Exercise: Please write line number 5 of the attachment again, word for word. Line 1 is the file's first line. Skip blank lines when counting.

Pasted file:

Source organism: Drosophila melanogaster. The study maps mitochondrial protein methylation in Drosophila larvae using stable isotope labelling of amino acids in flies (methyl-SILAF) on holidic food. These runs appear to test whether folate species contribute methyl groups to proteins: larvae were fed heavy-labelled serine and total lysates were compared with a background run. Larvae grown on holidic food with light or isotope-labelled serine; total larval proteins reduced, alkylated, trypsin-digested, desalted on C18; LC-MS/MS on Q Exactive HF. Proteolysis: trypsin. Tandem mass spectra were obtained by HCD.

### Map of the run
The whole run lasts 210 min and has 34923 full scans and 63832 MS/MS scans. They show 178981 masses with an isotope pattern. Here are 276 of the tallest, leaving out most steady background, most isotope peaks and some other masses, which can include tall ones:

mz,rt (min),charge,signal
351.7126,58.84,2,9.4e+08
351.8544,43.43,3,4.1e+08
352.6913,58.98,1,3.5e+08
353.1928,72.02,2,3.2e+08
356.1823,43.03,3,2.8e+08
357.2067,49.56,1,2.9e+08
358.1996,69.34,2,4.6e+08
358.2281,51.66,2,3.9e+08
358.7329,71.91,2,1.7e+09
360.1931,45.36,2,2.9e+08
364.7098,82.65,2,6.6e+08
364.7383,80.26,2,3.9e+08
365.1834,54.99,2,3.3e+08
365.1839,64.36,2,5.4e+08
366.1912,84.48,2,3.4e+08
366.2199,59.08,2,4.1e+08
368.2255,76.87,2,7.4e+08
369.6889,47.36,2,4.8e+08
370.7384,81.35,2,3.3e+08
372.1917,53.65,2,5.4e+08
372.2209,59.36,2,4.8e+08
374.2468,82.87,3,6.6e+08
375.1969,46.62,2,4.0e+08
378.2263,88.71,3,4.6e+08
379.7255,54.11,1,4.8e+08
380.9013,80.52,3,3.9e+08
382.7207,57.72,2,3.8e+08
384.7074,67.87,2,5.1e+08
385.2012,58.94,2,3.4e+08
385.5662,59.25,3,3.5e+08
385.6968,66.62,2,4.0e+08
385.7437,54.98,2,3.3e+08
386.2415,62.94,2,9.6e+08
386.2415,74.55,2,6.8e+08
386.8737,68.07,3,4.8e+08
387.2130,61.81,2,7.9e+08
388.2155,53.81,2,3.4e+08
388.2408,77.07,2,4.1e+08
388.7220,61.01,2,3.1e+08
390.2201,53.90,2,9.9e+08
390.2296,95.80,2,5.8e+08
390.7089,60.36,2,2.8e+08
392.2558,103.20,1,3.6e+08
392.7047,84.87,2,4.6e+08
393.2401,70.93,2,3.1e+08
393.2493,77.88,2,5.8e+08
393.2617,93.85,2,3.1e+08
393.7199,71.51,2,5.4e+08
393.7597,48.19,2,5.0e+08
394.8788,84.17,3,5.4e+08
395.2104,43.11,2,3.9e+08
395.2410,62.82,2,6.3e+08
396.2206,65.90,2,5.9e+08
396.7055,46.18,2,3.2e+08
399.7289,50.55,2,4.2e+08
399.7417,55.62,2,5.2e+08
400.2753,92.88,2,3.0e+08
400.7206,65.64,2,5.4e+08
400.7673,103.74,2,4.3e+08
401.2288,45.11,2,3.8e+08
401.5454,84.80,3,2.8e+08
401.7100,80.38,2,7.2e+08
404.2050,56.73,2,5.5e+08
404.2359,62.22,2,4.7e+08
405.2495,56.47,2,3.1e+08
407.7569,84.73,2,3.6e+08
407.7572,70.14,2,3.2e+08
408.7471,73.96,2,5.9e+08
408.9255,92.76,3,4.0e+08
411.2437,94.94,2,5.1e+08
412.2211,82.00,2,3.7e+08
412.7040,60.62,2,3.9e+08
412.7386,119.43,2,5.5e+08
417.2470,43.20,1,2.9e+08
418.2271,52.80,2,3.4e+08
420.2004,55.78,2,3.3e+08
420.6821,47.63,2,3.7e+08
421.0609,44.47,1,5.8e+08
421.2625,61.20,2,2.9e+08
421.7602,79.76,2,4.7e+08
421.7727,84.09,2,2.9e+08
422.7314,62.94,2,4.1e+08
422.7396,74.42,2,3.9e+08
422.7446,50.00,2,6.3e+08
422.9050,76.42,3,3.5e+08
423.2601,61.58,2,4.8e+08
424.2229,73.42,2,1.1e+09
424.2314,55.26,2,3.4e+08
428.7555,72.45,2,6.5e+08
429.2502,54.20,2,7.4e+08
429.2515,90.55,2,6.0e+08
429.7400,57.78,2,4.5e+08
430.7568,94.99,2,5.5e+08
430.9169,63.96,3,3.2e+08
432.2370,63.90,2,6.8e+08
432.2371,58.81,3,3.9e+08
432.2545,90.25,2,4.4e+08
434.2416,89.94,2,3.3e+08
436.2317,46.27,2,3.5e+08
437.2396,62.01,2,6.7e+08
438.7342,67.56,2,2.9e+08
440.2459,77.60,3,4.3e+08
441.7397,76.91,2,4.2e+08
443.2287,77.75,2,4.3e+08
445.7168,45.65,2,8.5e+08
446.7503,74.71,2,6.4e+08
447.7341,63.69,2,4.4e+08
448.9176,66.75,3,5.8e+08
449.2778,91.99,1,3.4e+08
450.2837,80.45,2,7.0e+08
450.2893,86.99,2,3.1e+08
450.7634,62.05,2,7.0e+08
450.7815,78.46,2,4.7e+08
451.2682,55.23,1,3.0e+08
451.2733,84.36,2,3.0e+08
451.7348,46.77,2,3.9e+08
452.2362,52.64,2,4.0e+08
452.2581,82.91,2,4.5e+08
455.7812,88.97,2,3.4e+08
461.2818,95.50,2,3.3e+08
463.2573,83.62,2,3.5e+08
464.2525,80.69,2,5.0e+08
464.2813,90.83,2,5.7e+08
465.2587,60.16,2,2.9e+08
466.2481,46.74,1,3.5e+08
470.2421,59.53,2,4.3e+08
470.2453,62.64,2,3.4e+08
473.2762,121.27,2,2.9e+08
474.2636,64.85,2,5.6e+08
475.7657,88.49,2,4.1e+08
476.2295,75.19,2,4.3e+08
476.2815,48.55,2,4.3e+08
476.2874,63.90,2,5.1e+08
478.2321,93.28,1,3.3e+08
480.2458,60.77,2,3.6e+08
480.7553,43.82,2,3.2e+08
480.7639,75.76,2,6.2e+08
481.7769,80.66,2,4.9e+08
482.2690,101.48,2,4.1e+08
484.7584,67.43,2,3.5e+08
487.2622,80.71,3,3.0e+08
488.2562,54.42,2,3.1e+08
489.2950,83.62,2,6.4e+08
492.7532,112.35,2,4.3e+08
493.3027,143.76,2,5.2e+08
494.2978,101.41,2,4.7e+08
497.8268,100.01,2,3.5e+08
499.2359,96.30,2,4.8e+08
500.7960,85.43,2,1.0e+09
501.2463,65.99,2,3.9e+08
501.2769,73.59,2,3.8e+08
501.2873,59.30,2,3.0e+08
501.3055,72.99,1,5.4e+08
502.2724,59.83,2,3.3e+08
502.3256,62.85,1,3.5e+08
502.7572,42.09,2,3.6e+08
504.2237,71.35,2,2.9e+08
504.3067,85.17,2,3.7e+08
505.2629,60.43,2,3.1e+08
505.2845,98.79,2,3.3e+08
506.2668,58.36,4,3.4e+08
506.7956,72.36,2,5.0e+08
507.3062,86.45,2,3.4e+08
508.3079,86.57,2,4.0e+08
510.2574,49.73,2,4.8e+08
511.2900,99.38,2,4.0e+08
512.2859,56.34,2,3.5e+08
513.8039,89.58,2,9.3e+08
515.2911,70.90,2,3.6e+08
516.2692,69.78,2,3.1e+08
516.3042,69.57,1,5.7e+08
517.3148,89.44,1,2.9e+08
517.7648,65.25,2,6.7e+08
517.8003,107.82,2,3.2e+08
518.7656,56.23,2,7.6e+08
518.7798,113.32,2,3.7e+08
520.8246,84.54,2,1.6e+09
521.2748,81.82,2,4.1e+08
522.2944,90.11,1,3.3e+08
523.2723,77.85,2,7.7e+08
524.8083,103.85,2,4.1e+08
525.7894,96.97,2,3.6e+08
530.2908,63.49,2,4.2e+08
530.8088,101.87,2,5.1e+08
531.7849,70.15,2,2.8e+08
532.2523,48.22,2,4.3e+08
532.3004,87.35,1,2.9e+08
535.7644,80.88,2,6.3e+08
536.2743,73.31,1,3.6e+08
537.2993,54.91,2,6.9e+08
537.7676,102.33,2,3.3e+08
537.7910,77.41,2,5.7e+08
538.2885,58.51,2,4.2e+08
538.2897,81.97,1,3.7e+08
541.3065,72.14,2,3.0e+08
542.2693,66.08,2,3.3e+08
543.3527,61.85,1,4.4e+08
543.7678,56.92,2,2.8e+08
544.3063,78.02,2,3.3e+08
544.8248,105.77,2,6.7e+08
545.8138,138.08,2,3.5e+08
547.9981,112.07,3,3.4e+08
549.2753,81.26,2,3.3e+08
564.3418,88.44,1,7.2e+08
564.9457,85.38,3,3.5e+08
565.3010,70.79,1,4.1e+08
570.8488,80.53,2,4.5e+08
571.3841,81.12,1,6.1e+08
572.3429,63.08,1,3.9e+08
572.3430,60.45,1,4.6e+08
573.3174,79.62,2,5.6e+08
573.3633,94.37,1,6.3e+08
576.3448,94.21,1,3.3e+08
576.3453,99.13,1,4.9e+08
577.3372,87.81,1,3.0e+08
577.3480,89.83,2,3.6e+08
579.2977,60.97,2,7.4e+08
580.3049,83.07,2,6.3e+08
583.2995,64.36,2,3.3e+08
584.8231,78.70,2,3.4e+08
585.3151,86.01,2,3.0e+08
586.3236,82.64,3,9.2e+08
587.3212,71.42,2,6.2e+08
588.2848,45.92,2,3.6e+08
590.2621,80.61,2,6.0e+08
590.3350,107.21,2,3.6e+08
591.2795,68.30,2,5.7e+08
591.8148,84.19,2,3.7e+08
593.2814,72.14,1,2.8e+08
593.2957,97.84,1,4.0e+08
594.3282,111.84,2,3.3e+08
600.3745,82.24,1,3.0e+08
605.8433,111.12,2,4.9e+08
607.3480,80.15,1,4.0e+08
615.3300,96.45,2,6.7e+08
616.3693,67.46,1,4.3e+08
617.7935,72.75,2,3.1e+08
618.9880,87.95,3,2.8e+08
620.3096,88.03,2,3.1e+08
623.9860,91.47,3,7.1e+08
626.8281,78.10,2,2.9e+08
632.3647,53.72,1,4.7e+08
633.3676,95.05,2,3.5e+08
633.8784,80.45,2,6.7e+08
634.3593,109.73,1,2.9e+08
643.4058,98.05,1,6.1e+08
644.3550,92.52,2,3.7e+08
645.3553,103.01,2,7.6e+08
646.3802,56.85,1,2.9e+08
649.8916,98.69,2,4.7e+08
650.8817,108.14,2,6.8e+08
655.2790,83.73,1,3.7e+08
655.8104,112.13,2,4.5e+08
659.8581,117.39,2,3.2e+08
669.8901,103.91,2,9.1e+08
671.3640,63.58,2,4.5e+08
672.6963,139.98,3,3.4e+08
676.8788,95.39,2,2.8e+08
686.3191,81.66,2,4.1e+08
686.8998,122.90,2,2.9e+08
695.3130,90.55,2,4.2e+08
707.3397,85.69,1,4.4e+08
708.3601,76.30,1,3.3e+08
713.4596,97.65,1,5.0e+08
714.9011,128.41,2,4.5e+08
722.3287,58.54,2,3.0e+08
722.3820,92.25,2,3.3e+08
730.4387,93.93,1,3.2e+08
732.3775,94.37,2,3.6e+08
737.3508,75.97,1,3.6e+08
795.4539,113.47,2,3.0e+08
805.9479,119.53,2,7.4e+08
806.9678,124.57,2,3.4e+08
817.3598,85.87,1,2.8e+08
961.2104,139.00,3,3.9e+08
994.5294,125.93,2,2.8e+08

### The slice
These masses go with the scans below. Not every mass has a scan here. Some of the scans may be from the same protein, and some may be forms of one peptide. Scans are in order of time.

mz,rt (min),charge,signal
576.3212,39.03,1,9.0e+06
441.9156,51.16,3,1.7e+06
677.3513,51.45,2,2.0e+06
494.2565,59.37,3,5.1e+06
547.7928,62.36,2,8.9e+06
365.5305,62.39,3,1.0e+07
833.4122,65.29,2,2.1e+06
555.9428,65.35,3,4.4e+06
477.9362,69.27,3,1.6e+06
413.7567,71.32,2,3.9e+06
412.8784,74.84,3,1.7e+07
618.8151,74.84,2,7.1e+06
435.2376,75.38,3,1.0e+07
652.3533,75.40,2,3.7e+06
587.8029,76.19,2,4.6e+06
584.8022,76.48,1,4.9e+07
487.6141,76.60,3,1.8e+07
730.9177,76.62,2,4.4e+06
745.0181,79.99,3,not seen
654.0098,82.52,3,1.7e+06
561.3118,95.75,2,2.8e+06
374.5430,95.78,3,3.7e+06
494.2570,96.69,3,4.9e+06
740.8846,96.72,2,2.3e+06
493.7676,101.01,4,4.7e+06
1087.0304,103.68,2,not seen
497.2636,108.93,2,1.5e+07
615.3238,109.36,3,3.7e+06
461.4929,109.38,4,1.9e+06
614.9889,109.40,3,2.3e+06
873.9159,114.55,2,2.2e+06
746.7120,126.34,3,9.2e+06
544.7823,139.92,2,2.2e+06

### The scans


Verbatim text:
351.7126,58.84,2,9.4e+08